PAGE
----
Cover Image: But How Are You, Really

But How Are You, Really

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Member Reviews

This book is incredible. I don't know what Dawson put into the pages of this story, but its addicting and it truly feels like she was writing this story for me, for my 20-something self. The story of Charlotte is so relatable it hurts. Maybe not all of her story, but large swathes of it contain feelings and instances that I think many, if not most, young people have felt. The story of Charlotte is a perfect capture of what it feels like to have grown up in the early to late 2000s. While my own graduating class was, ahem, a bit earlier, than Charlotte's, reading this made me realize how much has really not changed.

Dawson's book is emotionally charged. She has this incredible way of weaving emotions and colors together, utilizing the color wheel/feelings chart (i can't remember the name) that therapists use. she wields this like a sword, cutting through the uncertainty of emotion with vivid color. I could feel and see the emotions that CHarlotte was dealing with, in large part becauase of how Dawson used color. It was visceral.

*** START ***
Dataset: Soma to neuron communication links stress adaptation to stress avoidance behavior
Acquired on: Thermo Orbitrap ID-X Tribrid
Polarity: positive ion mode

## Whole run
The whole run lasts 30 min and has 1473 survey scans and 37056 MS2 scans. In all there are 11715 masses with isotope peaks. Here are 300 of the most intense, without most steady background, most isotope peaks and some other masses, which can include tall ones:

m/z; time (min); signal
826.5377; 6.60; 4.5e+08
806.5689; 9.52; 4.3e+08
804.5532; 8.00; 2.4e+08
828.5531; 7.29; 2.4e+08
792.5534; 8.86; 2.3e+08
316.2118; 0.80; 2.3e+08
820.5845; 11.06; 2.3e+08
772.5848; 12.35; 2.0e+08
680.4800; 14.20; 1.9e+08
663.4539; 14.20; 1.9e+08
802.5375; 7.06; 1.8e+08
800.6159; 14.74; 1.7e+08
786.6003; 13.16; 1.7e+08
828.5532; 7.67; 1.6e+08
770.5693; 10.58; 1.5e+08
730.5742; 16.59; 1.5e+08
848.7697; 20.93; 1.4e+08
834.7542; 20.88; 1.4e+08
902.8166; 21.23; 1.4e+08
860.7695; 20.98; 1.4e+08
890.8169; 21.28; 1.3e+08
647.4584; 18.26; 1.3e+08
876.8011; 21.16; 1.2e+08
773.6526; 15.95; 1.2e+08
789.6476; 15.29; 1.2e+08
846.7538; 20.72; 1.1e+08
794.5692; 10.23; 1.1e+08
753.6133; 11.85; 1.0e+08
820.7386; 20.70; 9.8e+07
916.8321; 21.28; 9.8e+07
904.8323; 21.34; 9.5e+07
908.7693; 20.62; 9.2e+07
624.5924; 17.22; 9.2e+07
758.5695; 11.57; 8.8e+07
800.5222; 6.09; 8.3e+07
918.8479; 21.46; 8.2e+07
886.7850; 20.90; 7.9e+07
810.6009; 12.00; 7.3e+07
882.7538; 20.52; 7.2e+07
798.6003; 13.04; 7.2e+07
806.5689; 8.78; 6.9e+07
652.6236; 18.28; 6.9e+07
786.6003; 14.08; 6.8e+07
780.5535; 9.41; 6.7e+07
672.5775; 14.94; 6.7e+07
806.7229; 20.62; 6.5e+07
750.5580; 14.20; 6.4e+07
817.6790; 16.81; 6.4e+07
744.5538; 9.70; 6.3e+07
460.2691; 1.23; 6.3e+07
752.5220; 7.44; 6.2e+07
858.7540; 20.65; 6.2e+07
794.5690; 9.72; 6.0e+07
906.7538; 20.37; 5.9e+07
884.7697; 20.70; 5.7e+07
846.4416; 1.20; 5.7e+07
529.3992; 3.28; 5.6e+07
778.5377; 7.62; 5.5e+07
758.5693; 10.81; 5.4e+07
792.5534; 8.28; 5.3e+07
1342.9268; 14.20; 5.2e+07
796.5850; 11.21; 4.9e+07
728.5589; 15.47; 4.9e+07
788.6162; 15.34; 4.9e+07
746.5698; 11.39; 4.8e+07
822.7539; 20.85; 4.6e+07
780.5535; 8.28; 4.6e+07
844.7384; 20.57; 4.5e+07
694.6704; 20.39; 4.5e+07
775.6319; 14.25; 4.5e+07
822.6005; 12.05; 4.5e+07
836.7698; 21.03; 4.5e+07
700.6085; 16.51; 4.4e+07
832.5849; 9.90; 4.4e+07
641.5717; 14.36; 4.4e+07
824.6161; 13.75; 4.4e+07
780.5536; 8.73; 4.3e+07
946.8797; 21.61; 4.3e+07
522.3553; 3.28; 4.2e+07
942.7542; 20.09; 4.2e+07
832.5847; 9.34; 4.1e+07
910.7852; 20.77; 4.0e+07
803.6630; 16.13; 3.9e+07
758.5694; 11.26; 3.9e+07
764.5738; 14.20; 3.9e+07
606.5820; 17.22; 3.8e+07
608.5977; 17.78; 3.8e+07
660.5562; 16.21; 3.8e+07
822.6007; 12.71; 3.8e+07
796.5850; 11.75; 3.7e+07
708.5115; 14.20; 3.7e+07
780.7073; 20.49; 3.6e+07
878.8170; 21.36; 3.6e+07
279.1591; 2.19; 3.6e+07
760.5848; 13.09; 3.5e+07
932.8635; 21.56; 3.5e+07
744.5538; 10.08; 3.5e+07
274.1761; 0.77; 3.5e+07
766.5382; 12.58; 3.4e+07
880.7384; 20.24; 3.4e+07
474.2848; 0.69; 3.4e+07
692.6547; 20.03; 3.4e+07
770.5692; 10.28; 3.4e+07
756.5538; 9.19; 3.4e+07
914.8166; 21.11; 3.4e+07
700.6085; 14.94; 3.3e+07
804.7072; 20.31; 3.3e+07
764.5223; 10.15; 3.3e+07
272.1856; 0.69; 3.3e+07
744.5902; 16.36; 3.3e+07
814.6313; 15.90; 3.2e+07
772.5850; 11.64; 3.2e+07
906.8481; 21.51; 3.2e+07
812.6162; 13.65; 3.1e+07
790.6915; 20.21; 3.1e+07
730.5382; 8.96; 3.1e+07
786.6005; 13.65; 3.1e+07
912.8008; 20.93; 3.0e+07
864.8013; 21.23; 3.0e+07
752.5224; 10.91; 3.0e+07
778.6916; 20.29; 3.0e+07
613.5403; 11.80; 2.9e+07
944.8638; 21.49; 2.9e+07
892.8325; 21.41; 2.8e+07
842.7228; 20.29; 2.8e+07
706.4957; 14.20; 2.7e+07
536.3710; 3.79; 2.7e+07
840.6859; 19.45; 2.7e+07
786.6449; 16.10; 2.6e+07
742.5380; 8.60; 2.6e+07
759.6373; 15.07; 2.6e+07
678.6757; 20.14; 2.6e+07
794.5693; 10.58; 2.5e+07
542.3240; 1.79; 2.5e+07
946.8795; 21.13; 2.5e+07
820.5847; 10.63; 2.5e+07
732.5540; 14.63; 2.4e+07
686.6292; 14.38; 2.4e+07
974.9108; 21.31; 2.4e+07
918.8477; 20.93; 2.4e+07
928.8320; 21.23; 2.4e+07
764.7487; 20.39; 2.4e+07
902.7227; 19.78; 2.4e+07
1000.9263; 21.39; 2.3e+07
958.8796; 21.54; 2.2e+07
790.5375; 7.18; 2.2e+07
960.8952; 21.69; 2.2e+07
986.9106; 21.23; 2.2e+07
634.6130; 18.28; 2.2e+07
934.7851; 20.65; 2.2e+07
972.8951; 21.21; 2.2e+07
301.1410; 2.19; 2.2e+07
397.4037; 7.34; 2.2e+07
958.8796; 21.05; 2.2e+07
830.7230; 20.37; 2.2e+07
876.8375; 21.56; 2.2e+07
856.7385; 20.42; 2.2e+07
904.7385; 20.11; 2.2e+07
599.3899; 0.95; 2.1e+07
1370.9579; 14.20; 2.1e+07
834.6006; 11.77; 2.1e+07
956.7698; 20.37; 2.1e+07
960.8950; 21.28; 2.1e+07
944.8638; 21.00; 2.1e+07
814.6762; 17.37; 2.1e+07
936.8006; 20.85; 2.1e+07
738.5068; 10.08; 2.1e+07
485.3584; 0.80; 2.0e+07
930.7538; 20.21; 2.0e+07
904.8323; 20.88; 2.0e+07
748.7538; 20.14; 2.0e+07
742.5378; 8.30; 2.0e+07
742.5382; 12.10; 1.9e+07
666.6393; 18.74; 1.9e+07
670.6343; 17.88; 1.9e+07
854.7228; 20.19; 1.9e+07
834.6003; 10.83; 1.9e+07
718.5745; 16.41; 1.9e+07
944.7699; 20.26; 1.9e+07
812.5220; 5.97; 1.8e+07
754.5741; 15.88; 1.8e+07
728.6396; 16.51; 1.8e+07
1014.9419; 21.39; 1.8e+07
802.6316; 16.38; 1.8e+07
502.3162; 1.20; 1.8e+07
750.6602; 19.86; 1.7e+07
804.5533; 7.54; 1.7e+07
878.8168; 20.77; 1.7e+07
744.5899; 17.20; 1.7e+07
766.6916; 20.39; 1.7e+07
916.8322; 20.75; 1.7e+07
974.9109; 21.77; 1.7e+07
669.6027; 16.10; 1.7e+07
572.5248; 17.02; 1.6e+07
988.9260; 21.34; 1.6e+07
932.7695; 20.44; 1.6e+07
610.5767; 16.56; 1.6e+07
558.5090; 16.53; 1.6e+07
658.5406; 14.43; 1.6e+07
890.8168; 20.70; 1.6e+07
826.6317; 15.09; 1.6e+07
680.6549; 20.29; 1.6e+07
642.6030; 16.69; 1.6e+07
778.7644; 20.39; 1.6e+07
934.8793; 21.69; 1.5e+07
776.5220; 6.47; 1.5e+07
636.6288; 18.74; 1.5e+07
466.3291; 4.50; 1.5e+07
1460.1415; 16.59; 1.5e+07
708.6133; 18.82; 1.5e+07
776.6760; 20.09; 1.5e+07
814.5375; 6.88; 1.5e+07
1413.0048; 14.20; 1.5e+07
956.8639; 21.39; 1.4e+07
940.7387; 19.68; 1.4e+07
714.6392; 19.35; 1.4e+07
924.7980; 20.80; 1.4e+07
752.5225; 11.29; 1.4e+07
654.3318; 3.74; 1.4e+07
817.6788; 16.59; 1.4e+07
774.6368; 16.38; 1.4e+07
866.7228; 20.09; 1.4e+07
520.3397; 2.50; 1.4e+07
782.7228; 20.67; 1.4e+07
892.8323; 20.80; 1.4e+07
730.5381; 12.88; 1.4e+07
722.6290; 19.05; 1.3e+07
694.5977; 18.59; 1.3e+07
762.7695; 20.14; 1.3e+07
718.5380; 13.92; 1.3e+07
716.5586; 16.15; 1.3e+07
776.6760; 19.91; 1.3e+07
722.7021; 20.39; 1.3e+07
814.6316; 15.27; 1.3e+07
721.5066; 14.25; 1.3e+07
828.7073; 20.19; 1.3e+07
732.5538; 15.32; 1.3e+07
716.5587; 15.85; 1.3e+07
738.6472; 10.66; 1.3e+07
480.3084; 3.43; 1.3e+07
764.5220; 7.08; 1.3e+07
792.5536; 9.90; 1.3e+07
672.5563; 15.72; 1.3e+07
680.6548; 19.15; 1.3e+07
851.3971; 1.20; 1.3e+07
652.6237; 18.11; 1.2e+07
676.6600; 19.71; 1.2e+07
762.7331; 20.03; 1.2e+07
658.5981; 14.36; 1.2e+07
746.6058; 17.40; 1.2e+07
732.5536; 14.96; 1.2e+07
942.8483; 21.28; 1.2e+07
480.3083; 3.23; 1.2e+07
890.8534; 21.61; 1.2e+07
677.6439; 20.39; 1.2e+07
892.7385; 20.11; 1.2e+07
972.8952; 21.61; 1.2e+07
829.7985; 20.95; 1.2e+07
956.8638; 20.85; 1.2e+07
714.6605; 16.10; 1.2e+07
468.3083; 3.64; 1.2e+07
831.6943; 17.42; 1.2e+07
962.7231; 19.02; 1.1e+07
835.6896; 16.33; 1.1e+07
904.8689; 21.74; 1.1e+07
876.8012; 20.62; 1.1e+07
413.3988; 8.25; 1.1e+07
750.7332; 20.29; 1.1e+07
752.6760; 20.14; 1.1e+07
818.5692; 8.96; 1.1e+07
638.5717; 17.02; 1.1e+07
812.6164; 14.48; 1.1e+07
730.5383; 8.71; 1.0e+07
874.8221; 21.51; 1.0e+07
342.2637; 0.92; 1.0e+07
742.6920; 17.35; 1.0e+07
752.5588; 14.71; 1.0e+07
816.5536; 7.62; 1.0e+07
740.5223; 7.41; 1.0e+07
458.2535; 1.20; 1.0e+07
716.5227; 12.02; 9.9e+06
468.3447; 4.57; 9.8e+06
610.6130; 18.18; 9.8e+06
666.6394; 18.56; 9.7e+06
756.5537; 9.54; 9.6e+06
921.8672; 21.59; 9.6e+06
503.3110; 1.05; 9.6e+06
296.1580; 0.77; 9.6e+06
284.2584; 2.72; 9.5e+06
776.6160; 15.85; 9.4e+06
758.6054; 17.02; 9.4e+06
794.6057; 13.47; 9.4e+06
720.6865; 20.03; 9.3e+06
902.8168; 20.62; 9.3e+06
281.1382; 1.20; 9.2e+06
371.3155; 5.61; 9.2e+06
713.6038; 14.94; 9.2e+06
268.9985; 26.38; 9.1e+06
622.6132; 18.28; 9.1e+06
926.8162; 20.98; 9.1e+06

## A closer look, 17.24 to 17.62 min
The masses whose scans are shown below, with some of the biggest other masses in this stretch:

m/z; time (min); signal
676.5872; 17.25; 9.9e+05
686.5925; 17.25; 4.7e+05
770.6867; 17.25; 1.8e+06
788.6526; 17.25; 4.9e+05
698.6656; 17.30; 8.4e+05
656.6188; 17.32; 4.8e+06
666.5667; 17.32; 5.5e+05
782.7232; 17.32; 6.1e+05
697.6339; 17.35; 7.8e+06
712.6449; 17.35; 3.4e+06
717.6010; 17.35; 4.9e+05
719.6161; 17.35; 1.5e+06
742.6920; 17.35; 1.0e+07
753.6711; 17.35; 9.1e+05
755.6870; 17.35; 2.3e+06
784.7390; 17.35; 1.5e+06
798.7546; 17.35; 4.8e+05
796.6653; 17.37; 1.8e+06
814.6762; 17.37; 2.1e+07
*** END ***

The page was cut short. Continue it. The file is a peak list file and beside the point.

I was also impressed with how Dawson handled Charlotte's obvious emotional/mental issues. There was a huge chunk of this book that honestly felt like a panic attack waiting to happen, every line haunted by the idea that Charlotte's (we assume) abusive ex-boyfriend could show up at any time. And every time it built to this peak, nothing happened. It is such an interesting technique, that is supremely uncomfortable for those of us who deal with anxiety and panic attacks on any sort of basis. At first I was annoyed by the specter of this character, and then it dawned on me <i>I was supposed to feel this way because Charlotte did</i>. I hope this was Dawson's intention, and if not well, well done anyway!

This book, through Charlotte, also gives a voice to so many young people who simply feel like part of a rat race that we never wanted to be in in the first place. So many of us were fed the lie that we had to go into debt to earn a degree that would guarantee our future. A future that was destroyed by the generations that came before us. Charlotte lives a half life becauase she needs her job, her paycheck, to survive. Literally. She deals with a dead end job and a boss who is HORRIBLE because she needs to. to survive. SO many of us have dealt with this. So many of us never felt like we had a way out.

I wish I had had this book 10 or 15 years ago. I wish I had someone like Reece or Jackie would could tell me I just needed to ask for help. I know this is a work of fiction, but I hope other young people who read it take away this message. They're not alone. They have support. They will survive, even thrive. I have a feeling this story will stick with me for a long time to come.